- Scan parameters will vary depending on the specific scanner available but ideally submillimeter slice thickness is used . Our scan parameters are;
    - .75 mm slice thickness from .6 mm collimators
    - 100-120 kVp depending on patient body habitus
    - 180-210 mAs
    - Slices reconstructed at .5 mm intervals
    - Images reconstructed with a soft tissue algorithmn
    - Dual energy imaging with monoenergic selection of 70 kev may be valuable in patients who have comprimised renal function
    - Image display requires analysis using a combination of axial, MPR (coronal, sagital) and 3D (VRT and MIP) imaging is needed
  • CTA of the Normal Renal Arteries
    - Between 70% and 75% of people have one renal artery per kidney, with the remainder being expected to have two or more renal arteries on each side. Renal arteries typically arise at the level of the upper margin of the second lumbar vertebral body, 1 cm below the origin of the superior mesenteric artery. Each renal artery supplies smaller, inferior adrenal arteries, which may be single or multiple.
    - In a study of 400 cadaver donors with 800 kidneys, Pollak et al found that 23% had double renal arteries, 4% had triple arteries, and 1% had quadruple arteries. Multiple renal arteries occur on the left side in 26%–32% of people and on the right side in 23%–29%. Bilateral multiple renal arteries occur in 15%. Higher or lower origins are not uncommon among accessory arteries.
  • “ Identification of renal variants and pathologies is important because it has clinically critical consequences, especially before kidney related procedures such as laparoscopic donor or partial nephrectomy, vascular reconstruction for renal artery stenosis or abdominal aortic aneurysm. MDCT angiography and CE-MR angiography are excellent imaging studies because they are fast and non-invasive and provide highly accurate and detailed evaluation of renal vascular anatomy.”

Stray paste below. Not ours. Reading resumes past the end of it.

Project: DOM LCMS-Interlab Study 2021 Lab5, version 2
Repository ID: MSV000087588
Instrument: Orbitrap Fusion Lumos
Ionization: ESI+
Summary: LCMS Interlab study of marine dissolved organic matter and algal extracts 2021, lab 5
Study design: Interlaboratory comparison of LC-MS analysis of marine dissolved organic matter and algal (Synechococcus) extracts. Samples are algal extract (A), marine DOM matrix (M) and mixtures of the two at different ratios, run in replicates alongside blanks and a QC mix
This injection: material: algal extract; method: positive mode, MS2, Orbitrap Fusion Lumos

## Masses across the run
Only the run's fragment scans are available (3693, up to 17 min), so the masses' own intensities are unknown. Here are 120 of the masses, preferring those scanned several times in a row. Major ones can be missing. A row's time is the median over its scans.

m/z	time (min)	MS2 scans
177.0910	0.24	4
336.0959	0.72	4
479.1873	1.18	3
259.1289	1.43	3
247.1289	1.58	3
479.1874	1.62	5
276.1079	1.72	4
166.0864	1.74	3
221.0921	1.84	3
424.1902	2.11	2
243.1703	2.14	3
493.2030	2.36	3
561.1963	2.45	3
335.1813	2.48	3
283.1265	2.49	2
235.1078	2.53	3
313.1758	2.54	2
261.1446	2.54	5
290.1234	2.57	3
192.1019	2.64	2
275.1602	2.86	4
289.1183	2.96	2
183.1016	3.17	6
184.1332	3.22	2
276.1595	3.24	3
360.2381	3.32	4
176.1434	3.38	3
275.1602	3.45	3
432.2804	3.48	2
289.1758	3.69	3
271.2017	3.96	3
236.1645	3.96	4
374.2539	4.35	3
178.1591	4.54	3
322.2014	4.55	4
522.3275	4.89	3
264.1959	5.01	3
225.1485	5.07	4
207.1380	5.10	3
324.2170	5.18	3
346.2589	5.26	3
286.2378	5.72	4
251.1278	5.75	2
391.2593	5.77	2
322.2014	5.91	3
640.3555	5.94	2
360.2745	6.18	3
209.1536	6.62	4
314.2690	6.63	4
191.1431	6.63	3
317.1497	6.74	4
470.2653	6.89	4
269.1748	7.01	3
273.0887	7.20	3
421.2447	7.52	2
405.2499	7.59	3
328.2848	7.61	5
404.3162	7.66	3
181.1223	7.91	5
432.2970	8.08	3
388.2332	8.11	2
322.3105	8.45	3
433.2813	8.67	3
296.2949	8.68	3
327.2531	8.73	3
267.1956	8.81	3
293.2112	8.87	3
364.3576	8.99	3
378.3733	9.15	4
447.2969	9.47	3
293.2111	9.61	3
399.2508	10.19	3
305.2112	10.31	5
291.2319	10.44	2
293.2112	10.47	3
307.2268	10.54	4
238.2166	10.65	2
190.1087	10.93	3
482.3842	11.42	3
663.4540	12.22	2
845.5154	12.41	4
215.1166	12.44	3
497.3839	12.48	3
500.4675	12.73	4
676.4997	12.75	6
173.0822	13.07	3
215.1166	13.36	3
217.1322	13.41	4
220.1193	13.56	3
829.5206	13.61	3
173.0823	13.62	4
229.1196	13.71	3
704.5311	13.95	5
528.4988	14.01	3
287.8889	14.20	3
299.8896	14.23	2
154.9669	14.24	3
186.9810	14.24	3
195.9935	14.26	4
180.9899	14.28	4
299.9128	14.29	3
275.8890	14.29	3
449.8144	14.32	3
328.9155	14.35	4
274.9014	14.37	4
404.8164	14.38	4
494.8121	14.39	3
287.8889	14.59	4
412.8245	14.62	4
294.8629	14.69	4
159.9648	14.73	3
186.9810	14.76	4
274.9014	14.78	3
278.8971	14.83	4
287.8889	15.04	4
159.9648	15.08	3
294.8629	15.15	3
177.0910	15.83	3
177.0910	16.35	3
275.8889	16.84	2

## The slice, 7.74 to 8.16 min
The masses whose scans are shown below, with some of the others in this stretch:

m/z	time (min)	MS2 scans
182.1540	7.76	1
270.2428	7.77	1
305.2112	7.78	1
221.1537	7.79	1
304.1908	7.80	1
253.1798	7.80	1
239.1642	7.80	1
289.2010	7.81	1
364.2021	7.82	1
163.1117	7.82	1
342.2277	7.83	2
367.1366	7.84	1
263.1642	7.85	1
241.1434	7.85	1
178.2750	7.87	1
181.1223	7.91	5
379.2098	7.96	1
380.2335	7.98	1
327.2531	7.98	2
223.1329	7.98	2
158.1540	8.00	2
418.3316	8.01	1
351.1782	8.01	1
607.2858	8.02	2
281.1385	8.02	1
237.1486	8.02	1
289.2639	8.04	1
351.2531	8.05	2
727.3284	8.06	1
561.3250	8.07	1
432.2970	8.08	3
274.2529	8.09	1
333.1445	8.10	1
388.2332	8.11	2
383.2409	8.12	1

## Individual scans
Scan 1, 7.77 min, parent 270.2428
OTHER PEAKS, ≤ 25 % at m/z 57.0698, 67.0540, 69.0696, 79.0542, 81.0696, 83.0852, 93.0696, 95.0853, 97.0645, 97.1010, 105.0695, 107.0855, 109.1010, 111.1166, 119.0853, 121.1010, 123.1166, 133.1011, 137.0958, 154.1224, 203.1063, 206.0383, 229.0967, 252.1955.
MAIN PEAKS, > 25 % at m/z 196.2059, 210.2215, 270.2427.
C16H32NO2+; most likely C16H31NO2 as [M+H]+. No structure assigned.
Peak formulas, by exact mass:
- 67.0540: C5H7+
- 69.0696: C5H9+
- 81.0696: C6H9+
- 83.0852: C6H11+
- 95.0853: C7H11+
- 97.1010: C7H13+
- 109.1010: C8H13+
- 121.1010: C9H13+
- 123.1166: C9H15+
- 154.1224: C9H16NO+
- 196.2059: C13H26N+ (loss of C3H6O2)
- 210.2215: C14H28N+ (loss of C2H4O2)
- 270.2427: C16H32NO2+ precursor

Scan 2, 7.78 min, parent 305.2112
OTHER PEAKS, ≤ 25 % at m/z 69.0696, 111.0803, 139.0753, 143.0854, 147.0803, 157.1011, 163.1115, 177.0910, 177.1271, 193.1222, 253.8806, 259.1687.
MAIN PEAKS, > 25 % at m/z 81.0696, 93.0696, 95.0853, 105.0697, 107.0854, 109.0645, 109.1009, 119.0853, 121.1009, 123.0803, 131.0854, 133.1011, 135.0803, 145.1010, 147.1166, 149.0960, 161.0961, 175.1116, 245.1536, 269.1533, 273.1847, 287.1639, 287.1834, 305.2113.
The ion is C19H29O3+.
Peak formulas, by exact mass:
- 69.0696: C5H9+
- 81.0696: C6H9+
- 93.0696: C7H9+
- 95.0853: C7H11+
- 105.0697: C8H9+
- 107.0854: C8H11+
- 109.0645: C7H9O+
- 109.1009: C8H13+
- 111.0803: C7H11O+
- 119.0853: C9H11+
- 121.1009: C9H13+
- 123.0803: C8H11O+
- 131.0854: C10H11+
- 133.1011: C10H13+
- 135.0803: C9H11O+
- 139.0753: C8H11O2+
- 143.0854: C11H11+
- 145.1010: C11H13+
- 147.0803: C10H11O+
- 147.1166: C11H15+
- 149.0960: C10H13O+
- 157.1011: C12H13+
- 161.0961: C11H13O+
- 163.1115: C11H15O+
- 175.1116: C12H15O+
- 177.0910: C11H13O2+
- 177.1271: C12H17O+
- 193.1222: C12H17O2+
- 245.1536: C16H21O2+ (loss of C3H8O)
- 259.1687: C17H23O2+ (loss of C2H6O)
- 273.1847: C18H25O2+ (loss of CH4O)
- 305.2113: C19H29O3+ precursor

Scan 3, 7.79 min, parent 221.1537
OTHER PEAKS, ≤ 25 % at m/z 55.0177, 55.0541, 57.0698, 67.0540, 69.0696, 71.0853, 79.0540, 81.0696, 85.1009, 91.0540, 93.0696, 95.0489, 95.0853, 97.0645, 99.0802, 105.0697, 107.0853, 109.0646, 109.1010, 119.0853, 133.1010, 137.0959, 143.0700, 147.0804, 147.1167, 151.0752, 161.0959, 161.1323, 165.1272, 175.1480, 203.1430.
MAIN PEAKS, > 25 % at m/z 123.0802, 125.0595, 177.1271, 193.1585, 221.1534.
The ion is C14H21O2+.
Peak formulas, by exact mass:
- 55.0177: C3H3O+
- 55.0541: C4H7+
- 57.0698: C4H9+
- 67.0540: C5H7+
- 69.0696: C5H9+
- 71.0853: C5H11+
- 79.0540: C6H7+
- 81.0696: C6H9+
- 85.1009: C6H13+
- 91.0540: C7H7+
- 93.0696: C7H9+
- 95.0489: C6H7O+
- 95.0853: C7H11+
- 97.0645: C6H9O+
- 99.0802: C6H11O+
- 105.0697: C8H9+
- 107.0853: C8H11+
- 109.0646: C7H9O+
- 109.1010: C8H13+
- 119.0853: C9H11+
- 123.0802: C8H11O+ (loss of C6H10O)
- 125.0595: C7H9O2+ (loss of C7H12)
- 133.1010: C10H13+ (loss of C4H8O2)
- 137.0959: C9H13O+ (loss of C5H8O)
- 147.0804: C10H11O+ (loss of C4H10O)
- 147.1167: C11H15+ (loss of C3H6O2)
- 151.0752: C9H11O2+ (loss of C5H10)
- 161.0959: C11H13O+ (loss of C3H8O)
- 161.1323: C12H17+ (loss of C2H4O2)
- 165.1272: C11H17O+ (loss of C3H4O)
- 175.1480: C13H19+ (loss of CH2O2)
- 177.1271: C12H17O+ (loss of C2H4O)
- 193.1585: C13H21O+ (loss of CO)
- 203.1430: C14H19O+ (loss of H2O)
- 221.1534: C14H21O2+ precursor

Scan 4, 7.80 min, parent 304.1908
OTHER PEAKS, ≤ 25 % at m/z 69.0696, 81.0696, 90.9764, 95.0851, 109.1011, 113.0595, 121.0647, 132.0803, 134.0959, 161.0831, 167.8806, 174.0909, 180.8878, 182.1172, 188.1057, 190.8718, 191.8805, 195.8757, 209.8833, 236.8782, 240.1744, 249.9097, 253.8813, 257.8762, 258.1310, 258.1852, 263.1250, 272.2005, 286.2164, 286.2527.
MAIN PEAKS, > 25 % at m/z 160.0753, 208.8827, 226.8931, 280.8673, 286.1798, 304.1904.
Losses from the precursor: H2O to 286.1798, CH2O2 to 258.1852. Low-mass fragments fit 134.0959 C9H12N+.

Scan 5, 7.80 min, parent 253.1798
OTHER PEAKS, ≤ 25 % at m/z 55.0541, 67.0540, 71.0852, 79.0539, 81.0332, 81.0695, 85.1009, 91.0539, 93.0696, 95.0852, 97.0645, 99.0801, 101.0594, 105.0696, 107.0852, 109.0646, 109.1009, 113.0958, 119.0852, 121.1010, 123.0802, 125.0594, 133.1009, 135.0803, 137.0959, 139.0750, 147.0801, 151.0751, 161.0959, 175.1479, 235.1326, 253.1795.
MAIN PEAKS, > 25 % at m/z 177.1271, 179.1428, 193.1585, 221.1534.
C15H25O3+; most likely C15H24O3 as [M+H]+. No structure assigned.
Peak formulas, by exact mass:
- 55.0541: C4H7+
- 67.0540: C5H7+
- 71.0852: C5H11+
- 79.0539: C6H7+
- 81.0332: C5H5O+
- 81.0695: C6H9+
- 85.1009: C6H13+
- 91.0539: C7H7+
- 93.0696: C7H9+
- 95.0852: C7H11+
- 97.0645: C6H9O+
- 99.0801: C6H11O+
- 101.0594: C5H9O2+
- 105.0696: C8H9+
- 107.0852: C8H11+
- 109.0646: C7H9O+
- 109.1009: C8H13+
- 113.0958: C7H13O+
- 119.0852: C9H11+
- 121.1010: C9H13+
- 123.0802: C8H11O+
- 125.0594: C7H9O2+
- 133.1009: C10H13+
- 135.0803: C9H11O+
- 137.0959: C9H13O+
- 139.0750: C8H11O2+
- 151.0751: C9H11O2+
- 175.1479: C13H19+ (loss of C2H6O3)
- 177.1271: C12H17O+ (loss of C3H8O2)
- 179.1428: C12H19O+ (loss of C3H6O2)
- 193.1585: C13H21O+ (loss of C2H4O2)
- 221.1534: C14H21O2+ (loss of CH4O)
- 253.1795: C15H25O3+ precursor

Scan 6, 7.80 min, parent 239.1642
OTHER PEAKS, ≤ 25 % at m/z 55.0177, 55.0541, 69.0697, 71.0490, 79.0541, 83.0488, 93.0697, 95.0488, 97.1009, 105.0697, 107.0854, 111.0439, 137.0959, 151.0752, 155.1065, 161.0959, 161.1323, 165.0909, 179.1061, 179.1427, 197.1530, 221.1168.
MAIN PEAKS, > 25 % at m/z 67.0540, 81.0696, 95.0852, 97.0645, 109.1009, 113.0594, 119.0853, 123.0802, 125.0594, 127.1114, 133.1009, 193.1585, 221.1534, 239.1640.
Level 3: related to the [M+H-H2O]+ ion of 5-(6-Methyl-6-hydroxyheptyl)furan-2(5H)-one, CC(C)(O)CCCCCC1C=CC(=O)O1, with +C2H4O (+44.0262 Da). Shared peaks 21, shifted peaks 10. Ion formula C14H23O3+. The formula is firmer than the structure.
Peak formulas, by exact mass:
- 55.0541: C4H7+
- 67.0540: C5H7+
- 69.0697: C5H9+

Contrast-enhance CT and MRI imaging of renal vessels
    Tuna IS, Tatli S
    Abdom Imaging (2014) 39;875-891
  • “ CT is the modality of choice for patients with pacemakers, automatic implantable cardioverter defibrillator or other non-MR compatible devises. CT also is generally preferred when very high spatial resolution is required or when it is particularly important to demonstrate peripheral arteries (i.e. fibromuscular dysplasia or vasculitis).”
    Contrast-enhance CT and MRI imaging of renal vessels
    Tuna IS, Tatli S
    Abdom Imaging (2014) 39;875-891
  • CTA of the Renal Arteries: Classic Clinical Applications
    - Renal donor anatomy
    - UPJ evaluation
    - Renal artery stenosis
    - Fibromuscular dysplasia of the renal arteries
    - Vasculitis involving the renal artery
    - Renal artery aneurysm or pseudoaneurysm
    - AV malformation involving the renal artery
    - Presurgical evaluation including partial nephrectomy planning
  • CTA for Renal Donor Evaluation
    - Renal artery disease was identified in 3.4% of potential donors, including renal artery stenosis, possible fibromuscular dysplasia, and renal artery aneurysm.
    - Significant CT findings also contributed to the selection of the right kidney in 29 donors (of 470 donors), most commonly due to presence of ipsilateral vascular disease or complex left vascular anatomy.
    - Renal parenchymal and vascular abnormalities are common in asymptomatic potential kidney donors. Although most of these represent incidental CT findings, abnormalities can exclude potential renal donors and alter the surgical approach in a small minority of cases
    - AJR Am J Roentgenol. 2012 Nov;199(5):1035-41. doi: 10.2214/AJR.11.8058.
  • Renal Artery Stenosis: Facts
    - Atherosclerosis is cause in up to 70% of patients
    - Eccentric irregular narrowing is classic and more commonly proximal vessel
    - Decreased renal function and loss of cortex/scarring is common